Let’s talk about some of the difficulties faced by families of choice.
We asked an open question about the kinds of problems non-heterosexual people deal with because their relationships are not legally recognized. Unsurprisingly, the most important issues involve healthcare and matters relating to death, and the attitude of the health service. Frequently, even though the partner is registered as next of kin, or the person being admitted to hospital is conscious and specifically requests that their partner should be kept informed, this is simply ignored and partners aren’t even allowed to visit. In such cases, very much depends on the patient’s biological family, since they are the ones kept informed. We have this strange situation when a patient’s parents don’t know the details of their child’s health problems, so they need to discuss them with the partner, while the partner is only able to find out the patient’s condition from the parents. They aren’t able to make any decisions, even though they are usually the ones who know how their partner wishes to be treated, resuscitated, or even buried. There are also myriad problems regarding finance, inheritance, and other official matters.
People living in non-heterosexual relationships are also frequently rejected by their relatives, who don’t invite them for family occasions like Christmas, Easter, weddings, or christenings. Do they also face open criticism or attacks?
They generally come up with all kinds of strategies to cope with a hostile environment. They tend to be very cautious and make sure they know someone very well before they come out. This makes attacks less likely, although they do still happen. One of our respondents was beaten up as he was leaving work. But we also heard positive stories. We interviewed a gay couple who have been living together for over 20 years in a small village in southern Poland. Their families and neighbors all know; they even set them as an example, because many heterosexual marriages have broken up while the couple have stayed together. The grandmother asked them to live with her and has stood up for them when people have expressed disapproval. It’s hard to see this in the wider population, but ethnographic studies and in-depth interviews show that it is possible for non-heterosexual couples in Poland to live openly.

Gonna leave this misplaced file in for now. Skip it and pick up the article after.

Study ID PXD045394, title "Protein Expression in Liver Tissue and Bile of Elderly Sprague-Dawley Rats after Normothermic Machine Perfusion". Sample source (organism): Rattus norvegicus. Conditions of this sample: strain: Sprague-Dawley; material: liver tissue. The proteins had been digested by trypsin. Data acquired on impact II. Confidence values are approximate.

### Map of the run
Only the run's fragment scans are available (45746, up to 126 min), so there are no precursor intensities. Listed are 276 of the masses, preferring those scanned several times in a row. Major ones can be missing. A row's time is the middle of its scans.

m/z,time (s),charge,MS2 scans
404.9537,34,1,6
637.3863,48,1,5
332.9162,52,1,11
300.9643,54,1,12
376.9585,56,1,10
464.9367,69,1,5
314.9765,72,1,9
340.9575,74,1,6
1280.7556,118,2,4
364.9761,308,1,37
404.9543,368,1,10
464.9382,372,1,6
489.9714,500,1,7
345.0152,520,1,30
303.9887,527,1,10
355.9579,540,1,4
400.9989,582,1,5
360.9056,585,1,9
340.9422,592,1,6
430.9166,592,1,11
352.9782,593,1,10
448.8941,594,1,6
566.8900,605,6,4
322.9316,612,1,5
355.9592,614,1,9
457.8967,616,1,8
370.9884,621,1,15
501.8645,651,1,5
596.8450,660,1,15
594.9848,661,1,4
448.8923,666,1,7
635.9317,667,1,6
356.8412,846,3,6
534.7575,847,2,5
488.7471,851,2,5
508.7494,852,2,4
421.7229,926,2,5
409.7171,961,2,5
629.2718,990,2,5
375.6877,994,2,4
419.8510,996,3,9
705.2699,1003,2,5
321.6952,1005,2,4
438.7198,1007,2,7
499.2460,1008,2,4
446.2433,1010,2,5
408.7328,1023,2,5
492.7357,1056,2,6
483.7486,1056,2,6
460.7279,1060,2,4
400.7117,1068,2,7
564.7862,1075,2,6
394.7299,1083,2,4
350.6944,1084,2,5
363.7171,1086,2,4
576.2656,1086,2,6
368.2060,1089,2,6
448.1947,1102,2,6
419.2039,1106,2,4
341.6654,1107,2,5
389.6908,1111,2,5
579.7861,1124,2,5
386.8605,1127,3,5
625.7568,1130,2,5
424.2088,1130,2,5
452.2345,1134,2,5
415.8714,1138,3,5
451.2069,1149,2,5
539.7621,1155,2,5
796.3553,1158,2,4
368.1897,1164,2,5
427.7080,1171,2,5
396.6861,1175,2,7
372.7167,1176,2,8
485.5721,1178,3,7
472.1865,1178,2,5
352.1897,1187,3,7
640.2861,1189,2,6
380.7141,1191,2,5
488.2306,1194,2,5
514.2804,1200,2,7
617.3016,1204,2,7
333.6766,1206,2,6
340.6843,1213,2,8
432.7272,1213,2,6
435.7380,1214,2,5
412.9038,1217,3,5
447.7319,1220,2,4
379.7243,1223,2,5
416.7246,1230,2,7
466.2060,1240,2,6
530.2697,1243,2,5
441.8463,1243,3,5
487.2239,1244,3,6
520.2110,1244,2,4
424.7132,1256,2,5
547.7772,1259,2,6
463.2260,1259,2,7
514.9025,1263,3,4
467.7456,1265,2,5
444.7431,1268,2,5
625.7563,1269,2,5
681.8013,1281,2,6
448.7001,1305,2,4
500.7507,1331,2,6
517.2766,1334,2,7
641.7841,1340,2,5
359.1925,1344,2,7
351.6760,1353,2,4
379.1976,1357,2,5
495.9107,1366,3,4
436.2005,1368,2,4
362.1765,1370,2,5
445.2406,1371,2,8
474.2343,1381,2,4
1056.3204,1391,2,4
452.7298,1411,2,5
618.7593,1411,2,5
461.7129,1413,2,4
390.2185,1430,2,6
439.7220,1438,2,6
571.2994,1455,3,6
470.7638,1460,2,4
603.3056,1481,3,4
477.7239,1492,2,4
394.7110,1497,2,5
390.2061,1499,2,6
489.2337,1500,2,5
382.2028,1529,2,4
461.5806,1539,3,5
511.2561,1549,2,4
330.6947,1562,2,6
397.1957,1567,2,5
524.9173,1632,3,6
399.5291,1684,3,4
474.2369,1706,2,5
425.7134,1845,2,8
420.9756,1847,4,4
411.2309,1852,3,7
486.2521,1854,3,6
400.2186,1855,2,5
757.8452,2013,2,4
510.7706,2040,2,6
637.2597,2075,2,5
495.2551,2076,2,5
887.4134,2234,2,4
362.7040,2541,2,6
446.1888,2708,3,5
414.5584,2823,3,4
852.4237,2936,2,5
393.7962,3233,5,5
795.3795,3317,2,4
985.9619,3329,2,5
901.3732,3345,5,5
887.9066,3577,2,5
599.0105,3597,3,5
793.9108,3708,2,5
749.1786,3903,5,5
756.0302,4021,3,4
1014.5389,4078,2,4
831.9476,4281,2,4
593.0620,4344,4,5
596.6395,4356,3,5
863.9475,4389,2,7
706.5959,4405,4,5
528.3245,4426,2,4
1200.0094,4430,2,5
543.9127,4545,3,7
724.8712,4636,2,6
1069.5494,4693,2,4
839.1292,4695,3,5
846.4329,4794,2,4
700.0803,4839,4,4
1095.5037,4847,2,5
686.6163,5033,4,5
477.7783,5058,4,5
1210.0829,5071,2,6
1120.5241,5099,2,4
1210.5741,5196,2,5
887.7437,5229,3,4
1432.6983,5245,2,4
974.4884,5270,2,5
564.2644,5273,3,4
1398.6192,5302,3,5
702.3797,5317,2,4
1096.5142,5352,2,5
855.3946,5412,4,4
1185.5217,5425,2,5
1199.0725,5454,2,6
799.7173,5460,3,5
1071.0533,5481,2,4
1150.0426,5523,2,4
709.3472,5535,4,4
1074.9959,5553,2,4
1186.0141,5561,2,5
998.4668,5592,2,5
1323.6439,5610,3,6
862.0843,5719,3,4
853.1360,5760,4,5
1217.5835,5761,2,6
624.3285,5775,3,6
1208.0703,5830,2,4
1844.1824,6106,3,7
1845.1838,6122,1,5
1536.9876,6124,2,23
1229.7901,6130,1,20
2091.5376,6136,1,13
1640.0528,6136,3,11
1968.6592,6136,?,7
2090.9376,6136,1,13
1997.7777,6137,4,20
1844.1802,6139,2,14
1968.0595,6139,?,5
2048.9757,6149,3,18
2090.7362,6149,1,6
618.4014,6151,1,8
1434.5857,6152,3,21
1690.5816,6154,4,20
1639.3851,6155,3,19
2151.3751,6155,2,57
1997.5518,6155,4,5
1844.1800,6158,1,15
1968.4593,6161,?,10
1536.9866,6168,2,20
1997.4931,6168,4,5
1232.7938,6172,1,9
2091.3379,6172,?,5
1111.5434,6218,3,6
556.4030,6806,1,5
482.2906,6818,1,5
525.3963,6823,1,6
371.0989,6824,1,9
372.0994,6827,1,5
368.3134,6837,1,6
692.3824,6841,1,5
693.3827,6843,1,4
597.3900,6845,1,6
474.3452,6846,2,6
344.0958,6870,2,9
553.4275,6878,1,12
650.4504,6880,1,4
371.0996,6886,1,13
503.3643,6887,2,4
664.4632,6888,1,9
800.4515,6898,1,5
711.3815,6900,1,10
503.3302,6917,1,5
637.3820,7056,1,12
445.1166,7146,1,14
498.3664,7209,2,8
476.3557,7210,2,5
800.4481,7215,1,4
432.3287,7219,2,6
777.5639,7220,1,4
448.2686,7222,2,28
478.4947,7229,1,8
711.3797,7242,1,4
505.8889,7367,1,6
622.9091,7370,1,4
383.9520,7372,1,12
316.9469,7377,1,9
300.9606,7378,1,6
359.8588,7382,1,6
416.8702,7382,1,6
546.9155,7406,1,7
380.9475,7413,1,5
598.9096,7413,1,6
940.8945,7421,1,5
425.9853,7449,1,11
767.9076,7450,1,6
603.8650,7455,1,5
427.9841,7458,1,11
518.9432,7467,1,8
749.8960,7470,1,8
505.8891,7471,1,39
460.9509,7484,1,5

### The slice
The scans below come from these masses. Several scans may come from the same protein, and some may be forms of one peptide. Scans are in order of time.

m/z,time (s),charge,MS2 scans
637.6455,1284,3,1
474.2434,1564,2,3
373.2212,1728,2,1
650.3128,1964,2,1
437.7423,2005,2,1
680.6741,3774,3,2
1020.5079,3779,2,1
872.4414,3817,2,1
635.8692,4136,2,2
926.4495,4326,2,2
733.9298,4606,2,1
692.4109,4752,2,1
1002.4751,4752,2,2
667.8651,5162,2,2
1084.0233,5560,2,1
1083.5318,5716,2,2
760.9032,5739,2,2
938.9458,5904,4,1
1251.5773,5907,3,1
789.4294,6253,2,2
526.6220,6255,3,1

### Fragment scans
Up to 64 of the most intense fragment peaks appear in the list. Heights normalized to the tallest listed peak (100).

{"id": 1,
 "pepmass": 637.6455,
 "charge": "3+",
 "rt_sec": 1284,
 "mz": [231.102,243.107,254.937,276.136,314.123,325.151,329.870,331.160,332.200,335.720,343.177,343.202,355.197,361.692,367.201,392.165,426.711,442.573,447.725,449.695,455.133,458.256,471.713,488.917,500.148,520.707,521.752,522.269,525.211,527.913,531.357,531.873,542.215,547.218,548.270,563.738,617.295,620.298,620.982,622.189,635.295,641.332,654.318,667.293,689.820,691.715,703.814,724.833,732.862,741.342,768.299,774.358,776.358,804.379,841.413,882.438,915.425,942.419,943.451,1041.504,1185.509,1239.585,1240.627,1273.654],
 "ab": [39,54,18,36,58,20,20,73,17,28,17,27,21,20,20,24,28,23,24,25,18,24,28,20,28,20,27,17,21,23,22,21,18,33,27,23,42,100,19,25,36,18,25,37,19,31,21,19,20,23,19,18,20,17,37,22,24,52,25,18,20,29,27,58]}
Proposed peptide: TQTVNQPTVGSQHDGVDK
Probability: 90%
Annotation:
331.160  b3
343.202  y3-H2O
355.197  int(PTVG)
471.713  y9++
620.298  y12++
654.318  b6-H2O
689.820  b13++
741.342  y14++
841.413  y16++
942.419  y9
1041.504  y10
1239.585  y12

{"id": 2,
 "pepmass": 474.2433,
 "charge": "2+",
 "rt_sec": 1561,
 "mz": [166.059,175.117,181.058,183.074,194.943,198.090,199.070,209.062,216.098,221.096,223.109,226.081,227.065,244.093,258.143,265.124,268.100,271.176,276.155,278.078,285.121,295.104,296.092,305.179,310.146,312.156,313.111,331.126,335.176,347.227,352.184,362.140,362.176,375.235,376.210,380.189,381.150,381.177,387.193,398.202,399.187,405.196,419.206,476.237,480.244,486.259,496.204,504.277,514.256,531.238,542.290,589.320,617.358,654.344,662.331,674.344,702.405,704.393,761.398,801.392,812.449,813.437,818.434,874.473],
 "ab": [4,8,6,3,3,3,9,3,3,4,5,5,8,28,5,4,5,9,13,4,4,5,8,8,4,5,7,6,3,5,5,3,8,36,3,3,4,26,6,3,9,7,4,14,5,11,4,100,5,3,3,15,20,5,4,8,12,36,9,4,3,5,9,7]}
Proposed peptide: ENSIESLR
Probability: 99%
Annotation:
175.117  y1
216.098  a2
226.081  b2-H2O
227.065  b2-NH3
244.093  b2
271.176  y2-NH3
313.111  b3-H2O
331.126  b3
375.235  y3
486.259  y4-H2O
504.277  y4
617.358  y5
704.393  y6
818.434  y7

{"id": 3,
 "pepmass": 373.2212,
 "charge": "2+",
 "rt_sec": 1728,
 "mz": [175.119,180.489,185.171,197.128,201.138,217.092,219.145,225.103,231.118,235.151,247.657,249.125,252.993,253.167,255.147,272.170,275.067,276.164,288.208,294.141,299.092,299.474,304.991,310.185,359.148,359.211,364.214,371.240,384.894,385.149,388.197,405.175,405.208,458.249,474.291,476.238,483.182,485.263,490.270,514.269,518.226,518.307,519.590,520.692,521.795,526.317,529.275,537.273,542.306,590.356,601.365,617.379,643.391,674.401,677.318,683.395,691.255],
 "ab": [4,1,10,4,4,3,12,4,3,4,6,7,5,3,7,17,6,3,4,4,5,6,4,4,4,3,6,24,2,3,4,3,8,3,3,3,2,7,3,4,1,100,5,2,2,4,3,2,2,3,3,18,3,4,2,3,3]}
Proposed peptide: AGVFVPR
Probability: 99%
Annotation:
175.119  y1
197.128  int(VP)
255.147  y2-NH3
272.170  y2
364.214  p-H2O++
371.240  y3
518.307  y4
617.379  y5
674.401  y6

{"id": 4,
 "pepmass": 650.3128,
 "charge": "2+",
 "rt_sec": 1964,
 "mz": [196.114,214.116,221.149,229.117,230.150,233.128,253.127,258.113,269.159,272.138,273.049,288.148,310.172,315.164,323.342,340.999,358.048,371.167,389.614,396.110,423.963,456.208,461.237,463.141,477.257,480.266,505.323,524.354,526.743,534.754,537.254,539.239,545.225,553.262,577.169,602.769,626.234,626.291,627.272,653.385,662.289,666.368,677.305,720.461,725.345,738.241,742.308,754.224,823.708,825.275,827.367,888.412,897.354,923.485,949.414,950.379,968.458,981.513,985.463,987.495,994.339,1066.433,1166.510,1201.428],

Could the results of your research translate into specific actions, for example the appointment of an ombudsman for equality or the foundation of dedicated institutions?
I think our research is important if we are to effect change in society’s attitude. We need to gain a better understanding of non-heterosexual relationships, which is why we conducted the quantitative study. We are talking about fairly large numbers, and numbers cannot be ignored. We mustn’t sweep these issues under the carpet, even though this is what has been happening until now with public opinion polls and even the census. We need to be aware how many such families live in Poland, otherwise they will continue being ignored and seen as marginal, trivial, and not worth bothering with.
Are attitudes changing towards people living in non-heterosexual relationships in Poland, or towards civil partnerships?
We analyzed the most recent parliamentary debate on civil partnerships. It actually comes across as more aggressive than the previous one from 2004 in terms of arguments and the use of hate speech. We looked at media reports, discourse in the Church, and online comments, and not only did we find no progress, but the situation actually appears to have worsened. However, when we look at it on a societal level, at results of opinion polls, it turns out that acceptance has improved greatly, more than doubling between 2006 and 2013. Childless relationships between people of the same gender were accepted or regarded as families by 6% of respondents in 2005 and 13% in 2013, while same-sex couples bringing up children were accepted by 11% and 23% respectively. A recent poll by the Centre for Public Opinion Research shows that over 50% of respondents have no problem with non-heterosexual couples. This begs the question: who do the politicians indulging in hate speech against same-sex couples think they are representing?
Interview by Anna Zawadzka
© Academia 1 (44) 2015